Fresno State’s Master of Fine Arts program in creative writing presented its first Creative Writing Prize Showcase on Saturday, Sept. 25 to recognize this year’s award-winning writers.
The showcase featured the works of 10 Fresno State students who explored themes of identity, loss and belonging through poetry, fiction and nonfiction.
“We wanted to give students a platform to share and celebrate their powerful and amazing work,” said Brynn Saito, Fresno State English professor and host of the event. “We also wanted to give audience members, our community, their friends and family, an opportunity to hear these very moving, important and intimate stories.”
Hermelinda “Ceci” Hernandez Monjaras gained the attention of judges and guests with her works about the plight of being a Latin immigrant in the United States.
Her poem “Roma / City Limit / Pop 9765” won the undergraduate Mireyda Barraza Martinez Prize for Social Justice Writing.
The aforementioned prize is awarded annually to students who use their talent to be advocates for equality. The prize is named after Mireyda “Mia” Barraza Martinez, the late Fresno State alumna, teacher, poet and activist.
Hernandez Monjaras was also recognized for her personal story that left listeners teary-eyed.
“Mujeres de las Nubes,” which won the undergraduate Fresno Nonfiction Prize, follows Ceci and her abuela from Oaxaca to the U.S. and explores the heartache of deportation.
Amber L. Carpenter was awarded the graduate level prize for her essay “The Cartography of Shame and Womanhood.” In this essay she explores the parallels that both bond and divide mothers and daughters.
Caleigh Camara also wrote about family and emotion in her story “Ugly-Shaped Tomatoes.” This undergraduate Fresno Fiction Prize winner explores the quirks of grieving, and leaves the reader grappling with the diverse and dynamic emotions of sentimentality.
“When I see those lumpy tomatoes on my coffee table… I feel her comforting presence, like she’s there beside me, reliving the summer days of my youth,” Camara wrote.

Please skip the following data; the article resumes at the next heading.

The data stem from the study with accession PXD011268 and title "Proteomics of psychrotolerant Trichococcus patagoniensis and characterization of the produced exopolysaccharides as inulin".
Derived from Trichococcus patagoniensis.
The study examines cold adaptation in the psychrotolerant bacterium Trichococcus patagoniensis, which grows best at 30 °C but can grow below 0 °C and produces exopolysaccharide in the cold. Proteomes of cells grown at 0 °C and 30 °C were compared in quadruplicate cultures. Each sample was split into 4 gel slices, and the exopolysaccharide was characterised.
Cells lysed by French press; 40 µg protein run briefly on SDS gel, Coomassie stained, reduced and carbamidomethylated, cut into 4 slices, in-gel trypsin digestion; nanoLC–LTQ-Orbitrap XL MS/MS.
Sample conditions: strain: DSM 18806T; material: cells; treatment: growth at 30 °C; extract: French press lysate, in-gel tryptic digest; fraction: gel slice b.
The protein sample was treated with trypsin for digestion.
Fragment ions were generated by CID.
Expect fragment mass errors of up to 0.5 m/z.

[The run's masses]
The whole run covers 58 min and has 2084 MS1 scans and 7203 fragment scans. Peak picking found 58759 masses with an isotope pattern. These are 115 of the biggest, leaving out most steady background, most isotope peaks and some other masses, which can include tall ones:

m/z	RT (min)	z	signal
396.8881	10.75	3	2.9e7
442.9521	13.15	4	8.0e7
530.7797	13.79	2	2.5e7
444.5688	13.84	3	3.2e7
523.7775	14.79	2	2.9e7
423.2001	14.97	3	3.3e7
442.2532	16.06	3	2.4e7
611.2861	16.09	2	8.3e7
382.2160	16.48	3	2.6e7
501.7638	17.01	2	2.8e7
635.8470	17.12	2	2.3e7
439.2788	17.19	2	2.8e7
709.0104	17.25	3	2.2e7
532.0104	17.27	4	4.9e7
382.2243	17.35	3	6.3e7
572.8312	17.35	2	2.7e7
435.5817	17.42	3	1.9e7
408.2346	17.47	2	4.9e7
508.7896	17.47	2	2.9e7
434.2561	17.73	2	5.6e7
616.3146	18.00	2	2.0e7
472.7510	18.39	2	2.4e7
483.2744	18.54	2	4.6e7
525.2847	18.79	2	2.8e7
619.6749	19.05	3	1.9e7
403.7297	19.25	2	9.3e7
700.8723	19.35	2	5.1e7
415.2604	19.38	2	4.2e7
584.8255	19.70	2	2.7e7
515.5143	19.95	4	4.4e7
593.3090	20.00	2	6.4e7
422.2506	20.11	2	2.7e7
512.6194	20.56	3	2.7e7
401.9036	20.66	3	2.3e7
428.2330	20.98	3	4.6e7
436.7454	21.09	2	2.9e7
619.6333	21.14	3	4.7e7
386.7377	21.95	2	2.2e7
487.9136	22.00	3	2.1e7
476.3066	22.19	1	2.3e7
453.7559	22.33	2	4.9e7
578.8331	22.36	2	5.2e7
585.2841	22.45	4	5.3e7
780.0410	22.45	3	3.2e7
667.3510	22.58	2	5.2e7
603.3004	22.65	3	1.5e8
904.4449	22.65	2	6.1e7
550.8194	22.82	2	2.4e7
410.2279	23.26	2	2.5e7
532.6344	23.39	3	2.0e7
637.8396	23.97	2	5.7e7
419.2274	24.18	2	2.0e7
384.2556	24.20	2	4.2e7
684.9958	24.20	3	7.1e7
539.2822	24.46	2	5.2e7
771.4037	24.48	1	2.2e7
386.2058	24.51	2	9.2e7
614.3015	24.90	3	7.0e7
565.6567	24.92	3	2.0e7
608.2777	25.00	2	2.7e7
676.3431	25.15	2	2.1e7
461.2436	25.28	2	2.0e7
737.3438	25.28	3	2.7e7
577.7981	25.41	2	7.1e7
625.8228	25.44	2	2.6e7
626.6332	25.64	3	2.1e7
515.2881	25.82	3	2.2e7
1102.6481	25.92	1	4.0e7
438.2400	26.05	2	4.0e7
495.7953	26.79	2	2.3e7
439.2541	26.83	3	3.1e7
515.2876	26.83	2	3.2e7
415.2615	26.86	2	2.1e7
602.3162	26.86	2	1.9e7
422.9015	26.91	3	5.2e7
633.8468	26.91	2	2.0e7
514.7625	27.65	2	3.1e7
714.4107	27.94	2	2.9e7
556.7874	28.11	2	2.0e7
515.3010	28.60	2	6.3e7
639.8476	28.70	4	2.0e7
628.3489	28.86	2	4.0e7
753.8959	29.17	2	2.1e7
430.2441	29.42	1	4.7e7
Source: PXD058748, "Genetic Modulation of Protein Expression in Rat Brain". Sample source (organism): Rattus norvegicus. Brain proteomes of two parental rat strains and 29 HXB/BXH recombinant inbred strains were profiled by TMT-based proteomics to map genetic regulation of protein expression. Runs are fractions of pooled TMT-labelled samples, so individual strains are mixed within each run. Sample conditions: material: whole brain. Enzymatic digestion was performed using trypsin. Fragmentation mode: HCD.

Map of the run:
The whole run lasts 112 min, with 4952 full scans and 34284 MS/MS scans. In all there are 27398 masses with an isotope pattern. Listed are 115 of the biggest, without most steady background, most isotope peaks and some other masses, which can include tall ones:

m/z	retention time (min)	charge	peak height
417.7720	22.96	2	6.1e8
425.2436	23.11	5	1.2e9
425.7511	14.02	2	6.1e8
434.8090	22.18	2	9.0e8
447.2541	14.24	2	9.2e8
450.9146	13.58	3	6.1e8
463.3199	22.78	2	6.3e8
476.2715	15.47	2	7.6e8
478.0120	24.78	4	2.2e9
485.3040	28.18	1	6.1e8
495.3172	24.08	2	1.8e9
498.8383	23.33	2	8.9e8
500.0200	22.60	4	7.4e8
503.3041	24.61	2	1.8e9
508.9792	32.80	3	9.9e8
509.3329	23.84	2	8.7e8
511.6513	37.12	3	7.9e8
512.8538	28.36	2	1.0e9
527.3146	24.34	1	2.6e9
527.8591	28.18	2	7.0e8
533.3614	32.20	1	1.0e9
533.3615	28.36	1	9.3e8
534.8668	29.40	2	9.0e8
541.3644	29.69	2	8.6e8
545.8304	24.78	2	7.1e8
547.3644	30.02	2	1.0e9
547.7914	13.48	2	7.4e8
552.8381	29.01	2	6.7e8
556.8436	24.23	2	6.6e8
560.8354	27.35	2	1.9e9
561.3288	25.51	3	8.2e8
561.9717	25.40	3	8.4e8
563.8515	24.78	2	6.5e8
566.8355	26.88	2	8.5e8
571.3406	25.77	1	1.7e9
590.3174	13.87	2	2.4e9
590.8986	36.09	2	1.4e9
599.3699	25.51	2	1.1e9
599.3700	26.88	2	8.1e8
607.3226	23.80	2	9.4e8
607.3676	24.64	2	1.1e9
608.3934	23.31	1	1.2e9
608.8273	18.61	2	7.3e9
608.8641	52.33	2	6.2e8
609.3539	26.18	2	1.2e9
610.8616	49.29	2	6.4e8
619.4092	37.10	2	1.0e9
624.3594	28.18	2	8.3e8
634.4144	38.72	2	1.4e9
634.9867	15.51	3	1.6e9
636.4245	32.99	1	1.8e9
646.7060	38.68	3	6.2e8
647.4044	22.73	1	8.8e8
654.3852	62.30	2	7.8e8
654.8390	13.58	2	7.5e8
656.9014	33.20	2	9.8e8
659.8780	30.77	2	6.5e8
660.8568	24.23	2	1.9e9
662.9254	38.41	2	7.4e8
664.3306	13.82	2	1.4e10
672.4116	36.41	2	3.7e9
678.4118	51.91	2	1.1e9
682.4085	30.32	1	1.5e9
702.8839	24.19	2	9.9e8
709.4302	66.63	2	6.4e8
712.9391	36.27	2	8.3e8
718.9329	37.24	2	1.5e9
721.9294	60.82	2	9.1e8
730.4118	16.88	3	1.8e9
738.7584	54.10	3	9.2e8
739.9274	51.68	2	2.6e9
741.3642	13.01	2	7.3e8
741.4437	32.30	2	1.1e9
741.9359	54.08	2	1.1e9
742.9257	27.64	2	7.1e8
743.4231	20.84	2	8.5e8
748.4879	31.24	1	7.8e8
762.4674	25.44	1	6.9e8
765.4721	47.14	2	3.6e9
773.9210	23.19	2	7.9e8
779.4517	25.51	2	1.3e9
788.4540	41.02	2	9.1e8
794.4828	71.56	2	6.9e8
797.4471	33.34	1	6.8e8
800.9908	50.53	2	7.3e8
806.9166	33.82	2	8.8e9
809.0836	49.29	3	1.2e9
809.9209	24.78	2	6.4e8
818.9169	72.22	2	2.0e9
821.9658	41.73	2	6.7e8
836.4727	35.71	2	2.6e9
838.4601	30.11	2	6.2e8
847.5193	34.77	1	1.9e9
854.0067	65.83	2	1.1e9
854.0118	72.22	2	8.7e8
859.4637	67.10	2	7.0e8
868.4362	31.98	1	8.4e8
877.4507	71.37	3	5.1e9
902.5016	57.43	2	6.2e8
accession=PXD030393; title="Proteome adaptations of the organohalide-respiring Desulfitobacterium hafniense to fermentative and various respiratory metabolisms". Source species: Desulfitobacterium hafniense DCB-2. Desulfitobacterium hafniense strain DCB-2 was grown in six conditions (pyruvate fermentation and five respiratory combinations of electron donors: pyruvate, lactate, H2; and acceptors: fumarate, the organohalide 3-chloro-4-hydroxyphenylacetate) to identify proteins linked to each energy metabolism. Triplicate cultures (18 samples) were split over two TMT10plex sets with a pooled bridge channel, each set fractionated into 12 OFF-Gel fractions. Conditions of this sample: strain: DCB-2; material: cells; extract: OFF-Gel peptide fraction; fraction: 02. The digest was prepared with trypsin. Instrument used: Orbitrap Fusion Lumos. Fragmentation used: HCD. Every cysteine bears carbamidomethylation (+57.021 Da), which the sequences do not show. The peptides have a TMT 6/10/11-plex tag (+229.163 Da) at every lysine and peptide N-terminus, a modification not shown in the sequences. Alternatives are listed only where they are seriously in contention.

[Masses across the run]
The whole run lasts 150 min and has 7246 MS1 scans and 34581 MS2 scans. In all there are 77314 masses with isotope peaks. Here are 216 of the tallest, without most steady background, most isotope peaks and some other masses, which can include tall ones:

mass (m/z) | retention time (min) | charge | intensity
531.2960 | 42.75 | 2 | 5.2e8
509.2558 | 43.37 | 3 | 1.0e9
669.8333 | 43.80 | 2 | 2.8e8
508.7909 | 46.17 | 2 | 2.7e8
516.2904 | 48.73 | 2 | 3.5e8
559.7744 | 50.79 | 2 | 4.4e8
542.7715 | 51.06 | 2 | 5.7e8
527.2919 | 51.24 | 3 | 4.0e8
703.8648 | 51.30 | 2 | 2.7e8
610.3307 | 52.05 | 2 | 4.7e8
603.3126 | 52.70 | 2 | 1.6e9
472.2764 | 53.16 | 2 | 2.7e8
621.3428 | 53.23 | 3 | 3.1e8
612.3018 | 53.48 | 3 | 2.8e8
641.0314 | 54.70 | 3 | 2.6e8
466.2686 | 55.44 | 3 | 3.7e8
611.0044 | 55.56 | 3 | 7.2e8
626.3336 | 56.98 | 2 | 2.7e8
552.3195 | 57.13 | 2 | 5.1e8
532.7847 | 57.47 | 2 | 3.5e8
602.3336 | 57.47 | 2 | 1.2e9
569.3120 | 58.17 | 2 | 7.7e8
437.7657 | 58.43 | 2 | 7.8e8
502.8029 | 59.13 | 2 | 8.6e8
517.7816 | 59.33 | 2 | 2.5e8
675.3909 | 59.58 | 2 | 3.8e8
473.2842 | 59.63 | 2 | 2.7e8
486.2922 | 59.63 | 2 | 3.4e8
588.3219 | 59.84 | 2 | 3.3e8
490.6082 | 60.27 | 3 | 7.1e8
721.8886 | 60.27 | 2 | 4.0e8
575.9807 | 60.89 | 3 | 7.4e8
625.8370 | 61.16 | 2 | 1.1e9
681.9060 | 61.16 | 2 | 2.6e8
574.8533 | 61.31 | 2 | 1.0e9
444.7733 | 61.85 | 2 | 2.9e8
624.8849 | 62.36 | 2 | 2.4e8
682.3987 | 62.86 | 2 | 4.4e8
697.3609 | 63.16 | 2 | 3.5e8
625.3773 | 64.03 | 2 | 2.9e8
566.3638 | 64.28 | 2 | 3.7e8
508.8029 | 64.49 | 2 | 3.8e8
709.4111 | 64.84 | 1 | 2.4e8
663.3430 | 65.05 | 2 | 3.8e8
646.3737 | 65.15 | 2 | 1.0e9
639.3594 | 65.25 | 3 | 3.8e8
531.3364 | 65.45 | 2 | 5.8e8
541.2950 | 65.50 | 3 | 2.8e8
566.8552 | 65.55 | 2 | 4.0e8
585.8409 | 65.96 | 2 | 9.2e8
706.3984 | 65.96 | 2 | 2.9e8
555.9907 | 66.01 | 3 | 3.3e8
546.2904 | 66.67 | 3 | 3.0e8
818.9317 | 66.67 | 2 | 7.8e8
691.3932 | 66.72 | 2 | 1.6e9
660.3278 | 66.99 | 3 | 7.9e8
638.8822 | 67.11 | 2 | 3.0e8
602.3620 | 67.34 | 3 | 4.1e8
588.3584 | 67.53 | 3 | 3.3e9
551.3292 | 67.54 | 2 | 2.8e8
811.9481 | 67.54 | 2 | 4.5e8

Camara also received the Larry Levis Poetry Prize for her poem “A Story from My Father, Age 16, as Told While Sitting in the Hot Tub Drinking Coffee.”
Steven Kleinman, the winner of the 2019 Philip Levine Prize for Poetry, judged the award. Levine was a U.S. Poet Laureate and Pulitzer Prize recipient who taught English at Fresno State. Award-winning poets Larry Levis and Ernesto Trejo were among his students.
Like Levis, Trejo also had a prize dedicated to his name this year. Aidan Castro won for his poem, “I anesthetic back from ten.” Castro also received the graduate Mireyda Barraza Martinez Prize for Social Justice Writing for the poem “The Revision of Section 1557.” This piece explores the dehumanization that is transphobia.
Following in the footsteps of Levine, Levis and Trejo, Soul Vang was also a Fresno State student and influential poet. His annual prize is dedicated to poets that reflect on the Hmong or Asian American cultural experience.
Gaoyong Yang-Vang received this year’s prize for her poem “My Will” which explores how she translates and makes sense of her Hmong ancestral traditions.
“Do not sacrifice an animal / to give me a spirit guide… Let me hear sounds of poetry,” Yang-Vang wrote.
Yang-Vang said she began to contemplate her own spiritual identity after a family friend and poet passed away.
“[Pos Moua] didn’t do the typical Hmong funeral. He asked to be cremated and to have his ashes spread across like waterfalls,” she said. “[Like him], I’ll establish my own path.”
Mialise Carney also touched upon themes of forging one’s own path in her story, “The Hydrangea Fairy.” The fairy in this graduate Fresno Fiction Prize winner’s tale personifies the extensional dread that can come when confronting the monotonous day-in-and-day-out routine of working in corporate America.
“I came up with this piece when I was working in customer service,” Carney said. “I had this sort of conflict between value and labor. So I started thinking about the value of work and whether we don’t work, what are we really worth?”
Saito has taught many of these student writers in her classes. However, she says she is often herself the student, learning from her pupils.
“As I get older, I feel like I think too much and self-censor a little more, but when I was younger and writing in my twenties, like my students, there was just this kind of rush of feeling and memory and insight,” she said. “I think my students have really taught me to stay true to that part of myself that is open to that kind of vulnerability and bravery in writing.”
Tony Vang was runner up for the Larry Levis Poetry Prize. Michelle Ferrer Alvarez, Sadie Gleason and James Thomas Morrison received honorable mentions. A recording of the event will be made available within a few weeks on the Fresno State MFA YouTube account.